10 Of The Coolest Places To Visit In Japan

10 Of The Coolest Places To Visit In Japan

Chukwunonso Emelumadu

Ask anyone who’s visited Japan, and they’ll tell you it’s one of the coolest and most unique places they’ve ever been to. Japan blends ancient culture and cutting edge technology like nowhere else in the world, refusing to abandon their culture in a bid for technological advancement.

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So, if you have plans to visit Japan anytime soon, these are my picks for ten of the coolest places to visit.

1.  Himeji Castle

This castle is both a national treasure and a world heritage site. It’s the perfect example of ancient Japanese architecture. The castle has an elegant white appearance and is considered to be the most spectacular castle in Japan because of its size and how well it’s been preserved. If you’re travelling from Hiroshima to Kyoto, you should stop and check out this architectural masterpiece.

Photo by Svetlana Gumerova on Unsplash

2.  Miyako Island

Miyako Island is home to some of Japan’s most beautiful beaches. It’s an ideal place for swimmers, snorkelers and surfers to have an unforgettable time. Clear blue emerald waters surround the island, which is the perfect getaway from the hustle and bustle of the cities. You can find restaurants, resortS and moderate bars all over this island paradise.

Photo by Kumiko SHIMIZU on Unsplash

3.  Arashiyama

Also known as the bamboo forest, Arashiyama is one of the most photographed destinations in the world. The peace of mind gained from walking through the bamboo forest feels like a dream. Arashiyama is best enjoyed in isolation, so it’s important to try and plan your visit so you don't go at a time when the forest is overcrowded. Go and enjoy the serenity that Arashiyama offers.

Photo by Matteo Ferrero on Unsplash

4.  TeamLab Borderless

This is a unique museum in Tokyo — it’s the world’s first digital art museum. TeamLab Borderless is a group of artworks that form one borderless world. The museum focuses on art without boundaries, and everything is connected here. The artworks here interact with the people that visit the museum and also interact with other artworks; it’s a truly one of a kind experience.

Photo by Kelvin Magtalas on Unsplash

5.  Itsukushima Shrine

It was established in the 16th century for Buddhist worship. The shrine and its grand toril gate were famously built over water. The gate is the major attraction; when there is a high tide, it looks like it’s floating on water, and when the tide is low, visitors can go close to it and admire the design. It’s a truly fascinating piece of Japanese history.

Photo by Nicki Eliza Schinow on Unsplash

6.  Mount Fuji

You don’t have to be an intense mountain climber to go up Mount Fuji — people of all ages make it up this mountain. Mount Fuji is one of the crown jewels of tourism in Japan, and it’s a truly magnificent sight. A lot of people don’t even go there to climb the mountain; they just want to look and take pictures of it. Can you blame them?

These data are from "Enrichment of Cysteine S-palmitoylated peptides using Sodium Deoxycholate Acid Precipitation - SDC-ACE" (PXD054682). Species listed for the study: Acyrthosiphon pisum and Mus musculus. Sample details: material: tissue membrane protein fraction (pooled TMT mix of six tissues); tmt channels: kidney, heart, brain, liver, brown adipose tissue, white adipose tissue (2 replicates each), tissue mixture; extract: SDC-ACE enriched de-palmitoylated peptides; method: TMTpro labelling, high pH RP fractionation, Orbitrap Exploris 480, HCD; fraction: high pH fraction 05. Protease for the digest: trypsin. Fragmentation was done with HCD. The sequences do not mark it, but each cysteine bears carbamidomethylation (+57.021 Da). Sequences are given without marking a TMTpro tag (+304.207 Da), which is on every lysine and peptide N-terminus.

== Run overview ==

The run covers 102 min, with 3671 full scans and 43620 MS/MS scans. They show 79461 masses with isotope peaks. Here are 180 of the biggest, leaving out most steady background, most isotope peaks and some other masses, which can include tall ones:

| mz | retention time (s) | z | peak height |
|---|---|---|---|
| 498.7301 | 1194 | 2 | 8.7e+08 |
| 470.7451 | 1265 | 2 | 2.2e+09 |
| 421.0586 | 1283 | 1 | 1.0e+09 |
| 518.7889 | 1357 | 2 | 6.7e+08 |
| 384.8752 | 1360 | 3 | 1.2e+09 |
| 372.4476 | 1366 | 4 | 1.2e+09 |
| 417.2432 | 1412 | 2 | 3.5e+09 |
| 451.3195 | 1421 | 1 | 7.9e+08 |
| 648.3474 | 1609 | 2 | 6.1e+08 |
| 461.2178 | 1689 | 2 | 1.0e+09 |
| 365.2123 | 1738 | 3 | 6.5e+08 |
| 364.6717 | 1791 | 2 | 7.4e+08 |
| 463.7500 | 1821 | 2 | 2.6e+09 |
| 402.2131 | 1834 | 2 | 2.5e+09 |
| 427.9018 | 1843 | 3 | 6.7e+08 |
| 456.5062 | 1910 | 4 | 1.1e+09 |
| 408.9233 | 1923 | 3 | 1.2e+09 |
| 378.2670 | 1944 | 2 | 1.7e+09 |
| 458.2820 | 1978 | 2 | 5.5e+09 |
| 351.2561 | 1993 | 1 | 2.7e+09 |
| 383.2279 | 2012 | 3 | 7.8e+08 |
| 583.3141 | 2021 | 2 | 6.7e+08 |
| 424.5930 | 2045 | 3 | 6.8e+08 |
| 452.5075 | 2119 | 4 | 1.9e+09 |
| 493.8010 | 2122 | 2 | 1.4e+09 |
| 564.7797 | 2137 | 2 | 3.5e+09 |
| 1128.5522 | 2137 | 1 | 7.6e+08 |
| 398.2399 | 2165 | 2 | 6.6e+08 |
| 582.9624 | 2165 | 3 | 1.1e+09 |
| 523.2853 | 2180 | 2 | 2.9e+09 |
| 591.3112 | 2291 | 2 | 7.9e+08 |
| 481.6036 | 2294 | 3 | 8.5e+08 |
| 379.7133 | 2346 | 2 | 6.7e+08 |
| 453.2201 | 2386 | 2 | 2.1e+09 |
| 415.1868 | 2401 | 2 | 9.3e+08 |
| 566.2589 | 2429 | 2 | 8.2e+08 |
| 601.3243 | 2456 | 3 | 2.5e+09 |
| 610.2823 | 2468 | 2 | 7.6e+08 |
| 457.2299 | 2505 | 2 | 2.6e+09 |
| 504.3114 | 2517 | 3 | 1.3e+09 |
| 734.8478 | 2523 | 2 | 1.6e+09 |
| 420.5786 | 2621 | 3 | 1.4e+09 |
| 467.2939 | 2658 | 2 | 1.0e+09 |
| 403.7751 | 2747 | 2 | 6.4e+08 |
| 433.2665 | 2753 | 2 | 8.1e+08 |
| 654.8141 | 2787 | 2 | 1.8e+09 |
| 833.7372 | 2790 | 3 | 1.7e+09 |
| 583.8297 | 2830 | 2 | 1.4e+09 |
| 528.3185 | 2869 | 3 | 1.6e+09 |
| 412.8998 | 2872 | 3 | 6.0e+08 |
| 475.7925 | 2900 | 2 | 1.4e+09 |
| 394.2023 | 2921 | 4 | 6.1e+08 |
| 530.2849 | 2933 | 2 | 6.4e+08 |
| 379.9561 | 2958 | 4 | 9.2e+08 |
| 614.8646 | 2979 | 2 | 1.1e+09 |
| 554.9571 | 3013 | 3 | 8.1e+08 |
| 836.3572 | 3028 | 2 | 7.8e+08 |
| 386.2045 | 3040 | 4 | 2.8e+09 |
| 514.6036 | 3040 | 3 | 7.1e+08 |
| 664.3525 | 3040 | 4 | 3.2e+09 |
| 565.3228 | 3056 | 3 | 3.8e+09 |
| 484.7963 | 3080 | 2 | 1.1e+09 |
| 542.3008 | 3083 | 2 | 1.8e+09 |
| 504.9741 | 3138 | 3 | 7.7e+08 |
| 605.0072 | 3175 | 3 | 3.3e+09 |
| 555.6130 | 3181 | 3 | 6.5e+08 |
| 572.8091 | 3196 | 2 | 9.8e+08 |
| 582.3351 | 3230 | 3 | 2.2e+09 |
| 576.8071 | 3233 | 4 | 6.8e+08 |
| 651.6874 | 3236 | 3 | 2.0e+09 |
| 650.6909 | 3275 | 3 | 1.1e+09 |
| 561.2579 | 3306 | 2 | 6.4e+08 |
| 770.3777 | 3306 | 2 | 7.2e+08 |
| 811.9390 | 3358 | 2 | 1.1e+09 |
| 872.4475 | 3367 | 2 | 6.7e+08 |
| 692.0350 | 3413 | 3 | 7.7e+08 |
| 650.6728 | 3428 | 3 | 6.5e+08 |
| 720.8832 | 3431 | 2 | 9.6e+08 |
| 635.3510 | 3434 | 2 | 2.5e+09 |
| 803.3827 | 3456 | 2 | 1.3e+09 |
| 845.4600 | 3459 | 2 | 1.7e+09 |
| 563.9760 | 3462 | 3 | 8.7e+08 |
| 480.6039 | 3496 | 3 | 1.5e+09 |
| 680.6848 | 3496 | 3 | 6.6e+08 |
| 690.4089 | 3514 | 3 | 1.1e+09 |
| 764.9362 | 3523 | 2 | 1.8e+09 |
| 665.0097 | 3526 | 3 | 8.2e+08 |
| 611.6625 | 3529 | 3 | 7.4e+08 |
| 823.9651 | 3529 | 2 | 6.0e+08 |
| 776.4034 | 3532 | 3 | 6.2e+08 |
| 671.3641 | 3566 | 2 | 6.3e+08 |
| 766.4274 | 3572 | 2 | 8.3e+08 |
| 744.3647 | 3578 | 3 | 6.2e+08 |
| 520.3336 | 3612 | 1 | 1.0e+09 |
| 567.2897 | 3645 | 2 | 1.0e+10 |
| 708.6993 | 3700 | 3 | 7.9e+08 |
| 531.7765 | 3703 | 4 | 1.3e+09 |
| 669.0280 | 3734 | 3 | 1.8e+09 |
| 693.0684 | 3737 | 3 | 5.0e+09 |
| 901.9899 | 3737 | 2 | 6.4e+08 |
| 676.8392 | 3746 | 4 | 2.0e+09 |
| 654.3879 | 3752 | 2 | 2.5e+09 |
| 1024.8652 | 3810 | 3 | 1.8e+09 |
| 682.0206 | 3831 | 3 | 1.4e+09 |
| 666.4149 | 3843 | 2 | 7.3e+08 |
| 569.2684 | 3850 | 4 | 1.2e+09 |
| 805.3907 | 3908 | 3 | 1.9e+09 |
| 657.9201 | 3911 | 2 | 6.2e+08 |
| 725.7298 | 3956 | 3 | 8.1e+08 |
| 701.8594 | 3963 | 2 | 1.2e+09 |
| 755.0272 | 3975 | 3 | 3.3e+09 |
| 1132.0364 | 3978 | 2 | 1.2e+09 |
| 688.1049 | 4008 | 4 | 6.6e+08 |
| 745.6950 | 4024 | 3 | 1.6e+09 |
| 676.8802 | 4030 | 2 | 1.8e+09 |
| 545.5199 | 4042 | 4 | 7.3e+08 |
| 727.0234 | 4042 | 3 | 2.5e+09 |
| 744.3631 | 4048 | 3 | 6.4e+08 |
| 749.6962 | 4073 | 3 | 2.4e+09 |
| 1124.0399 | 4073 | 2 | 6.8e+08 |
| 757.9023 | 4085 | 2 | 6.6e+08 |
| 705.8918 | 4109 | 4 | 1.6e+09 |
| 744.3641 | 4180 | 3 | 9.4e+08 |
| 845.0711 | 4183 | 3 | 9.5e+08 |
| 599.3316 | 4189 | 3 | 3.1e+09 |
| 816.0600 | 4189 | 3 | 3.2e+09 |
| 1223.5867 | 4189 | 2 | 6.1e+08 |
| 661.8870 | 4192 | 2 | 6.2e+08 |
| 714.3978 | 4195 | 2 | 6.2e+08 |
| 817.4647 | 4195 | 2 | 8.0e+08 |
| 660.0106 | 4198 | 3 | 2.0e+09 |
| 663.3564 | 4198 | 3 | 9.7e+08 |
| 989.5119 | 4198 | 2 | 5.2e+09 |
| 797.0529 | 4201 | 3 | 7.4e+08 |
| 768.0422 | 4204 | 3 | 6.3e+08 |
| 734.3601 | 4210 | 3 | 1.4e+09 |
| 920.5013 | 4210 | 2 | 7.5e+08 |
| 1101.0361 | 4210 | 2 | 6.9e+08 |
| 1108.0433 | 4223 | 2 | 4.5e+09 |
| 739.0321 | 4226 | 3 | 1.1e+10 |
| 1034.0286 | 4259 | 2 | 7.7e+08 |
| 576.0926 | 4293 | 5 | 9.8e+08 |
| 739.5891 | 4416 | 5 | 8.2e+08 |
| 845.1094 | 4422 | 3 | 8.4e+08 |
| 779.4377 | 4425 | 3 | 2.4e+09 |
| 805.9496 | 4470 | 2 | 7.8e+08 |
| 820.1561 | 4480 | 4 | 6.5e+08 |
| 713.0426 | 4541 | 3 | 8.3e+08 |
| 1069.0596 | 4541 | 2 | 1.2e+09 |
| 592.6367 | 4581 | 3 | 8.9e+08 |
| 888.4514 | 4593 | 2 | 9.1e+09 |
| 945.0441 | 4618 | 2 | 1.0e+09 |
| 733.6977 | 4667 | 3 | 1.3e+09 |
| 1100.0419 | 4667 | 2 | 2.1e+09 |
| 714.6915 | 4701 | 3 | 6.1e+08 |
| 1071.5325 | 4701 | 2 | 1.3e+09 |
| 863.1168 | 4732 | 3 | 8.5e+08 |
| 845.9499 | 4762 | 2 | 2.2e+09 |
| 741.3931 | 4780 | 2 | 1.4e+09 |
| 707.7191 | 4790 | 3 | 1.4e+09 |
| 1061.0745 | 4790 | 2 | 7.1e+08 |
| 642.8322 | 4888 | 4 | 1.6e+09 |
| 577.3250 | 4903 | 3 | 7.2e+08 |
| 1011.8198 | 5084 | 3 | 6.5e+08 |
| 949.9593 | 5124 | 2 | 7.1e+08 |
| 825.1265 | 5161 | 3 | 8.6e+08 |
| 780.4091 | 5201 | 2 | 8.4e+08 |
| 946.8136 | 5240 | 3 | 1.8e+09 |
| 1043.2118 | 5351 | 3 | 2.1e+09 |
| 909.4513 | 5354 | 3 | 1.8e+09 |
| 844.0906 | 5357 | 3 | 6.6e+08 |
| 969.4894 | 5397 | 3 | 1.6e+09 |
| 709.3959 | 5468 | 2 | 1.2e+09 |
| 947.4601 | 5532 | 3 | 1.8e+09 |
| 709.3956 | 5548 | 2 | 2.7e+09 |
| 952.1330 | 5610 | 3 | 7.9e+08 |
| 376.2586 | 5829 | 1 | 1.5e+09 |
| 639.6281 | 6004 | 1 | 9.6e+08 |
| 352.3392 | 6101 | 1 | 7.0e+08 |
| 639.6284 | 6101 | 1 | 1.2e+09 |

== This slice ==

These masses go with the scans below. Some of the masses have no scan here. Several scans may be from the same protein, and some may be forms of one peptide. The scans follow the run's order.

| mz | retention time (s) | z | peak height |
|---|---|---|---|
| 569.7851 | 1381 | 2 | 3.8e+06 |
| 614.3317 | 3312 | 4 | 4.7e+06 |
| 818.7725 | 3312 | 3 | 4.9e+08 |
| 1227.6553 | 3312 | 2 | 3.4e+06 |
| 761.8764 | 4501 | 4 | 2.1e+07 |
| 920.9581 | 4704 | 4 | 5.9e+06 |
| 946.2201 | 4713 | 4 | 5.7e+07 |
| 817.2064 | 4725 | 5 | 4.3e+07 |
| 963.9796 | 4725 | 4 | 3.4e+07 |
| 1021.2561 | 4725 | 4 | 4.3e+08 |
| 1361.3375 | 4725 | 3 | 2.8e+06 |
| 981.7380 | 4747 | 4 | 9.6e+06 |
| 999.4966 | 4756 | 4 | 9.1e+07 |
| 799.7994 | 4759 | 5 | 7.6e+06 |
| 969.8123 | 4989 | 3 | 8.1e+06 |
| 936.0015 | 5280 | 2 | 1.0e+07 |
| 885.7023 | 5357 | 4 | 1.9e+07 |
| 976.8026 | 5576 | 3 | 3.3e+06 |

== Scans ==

Photo by Max Bender on Unsplash

7.  Nara Park

Nara Park is full of ancient temples and wild deer. Granted, this is an odd combination, but it makes for a unique tourist experience. The deers in Nara Park were once considered divine, and even though that isn’t the case anymore, they have been designated as national treasures to the public. The deers here are unique because visitors can interact closely with them. Also, if you bow at the deer, it’ll bow back… it’s so cool.

Photo by Akira Deng on Unsplash

8.  Jigokudani Monkey Park

If you are a wildlife person, you should visit the Jigokudani Monkey Park whenever you’re in Japan. The park is famous for its large population of Japanese Macaques, more commonly known as snow monkeys; they can be found here during the winter. Regardless, you can see the Macaques all year round as park attendants feed them. Make sure you photograph your experience.

Photo by Narthana_sathsara on Instagram

9.  Inokashira Park

This is the best place in the country to see beautiful cherry blossoms. It has many recreational areas and a pond in the middle, where you can hire rowing boats. The locals love Inokashira Park because it’s a place where they can forget about their worries and relax; you should do the same.

Photo by Marcy Wilder on Unsplash

10.  Shirakawago

This beautiful village in Japan is a UNESCO world heritage site. It’s located in a mountainous area, and the traditional Japanese houses create stunning scenery. The locals have done an amazing job preserving the village, and they are super friendly. Some buildings here have been converted to hotels and restaurants, so you can really live amongst them while exploring their culture.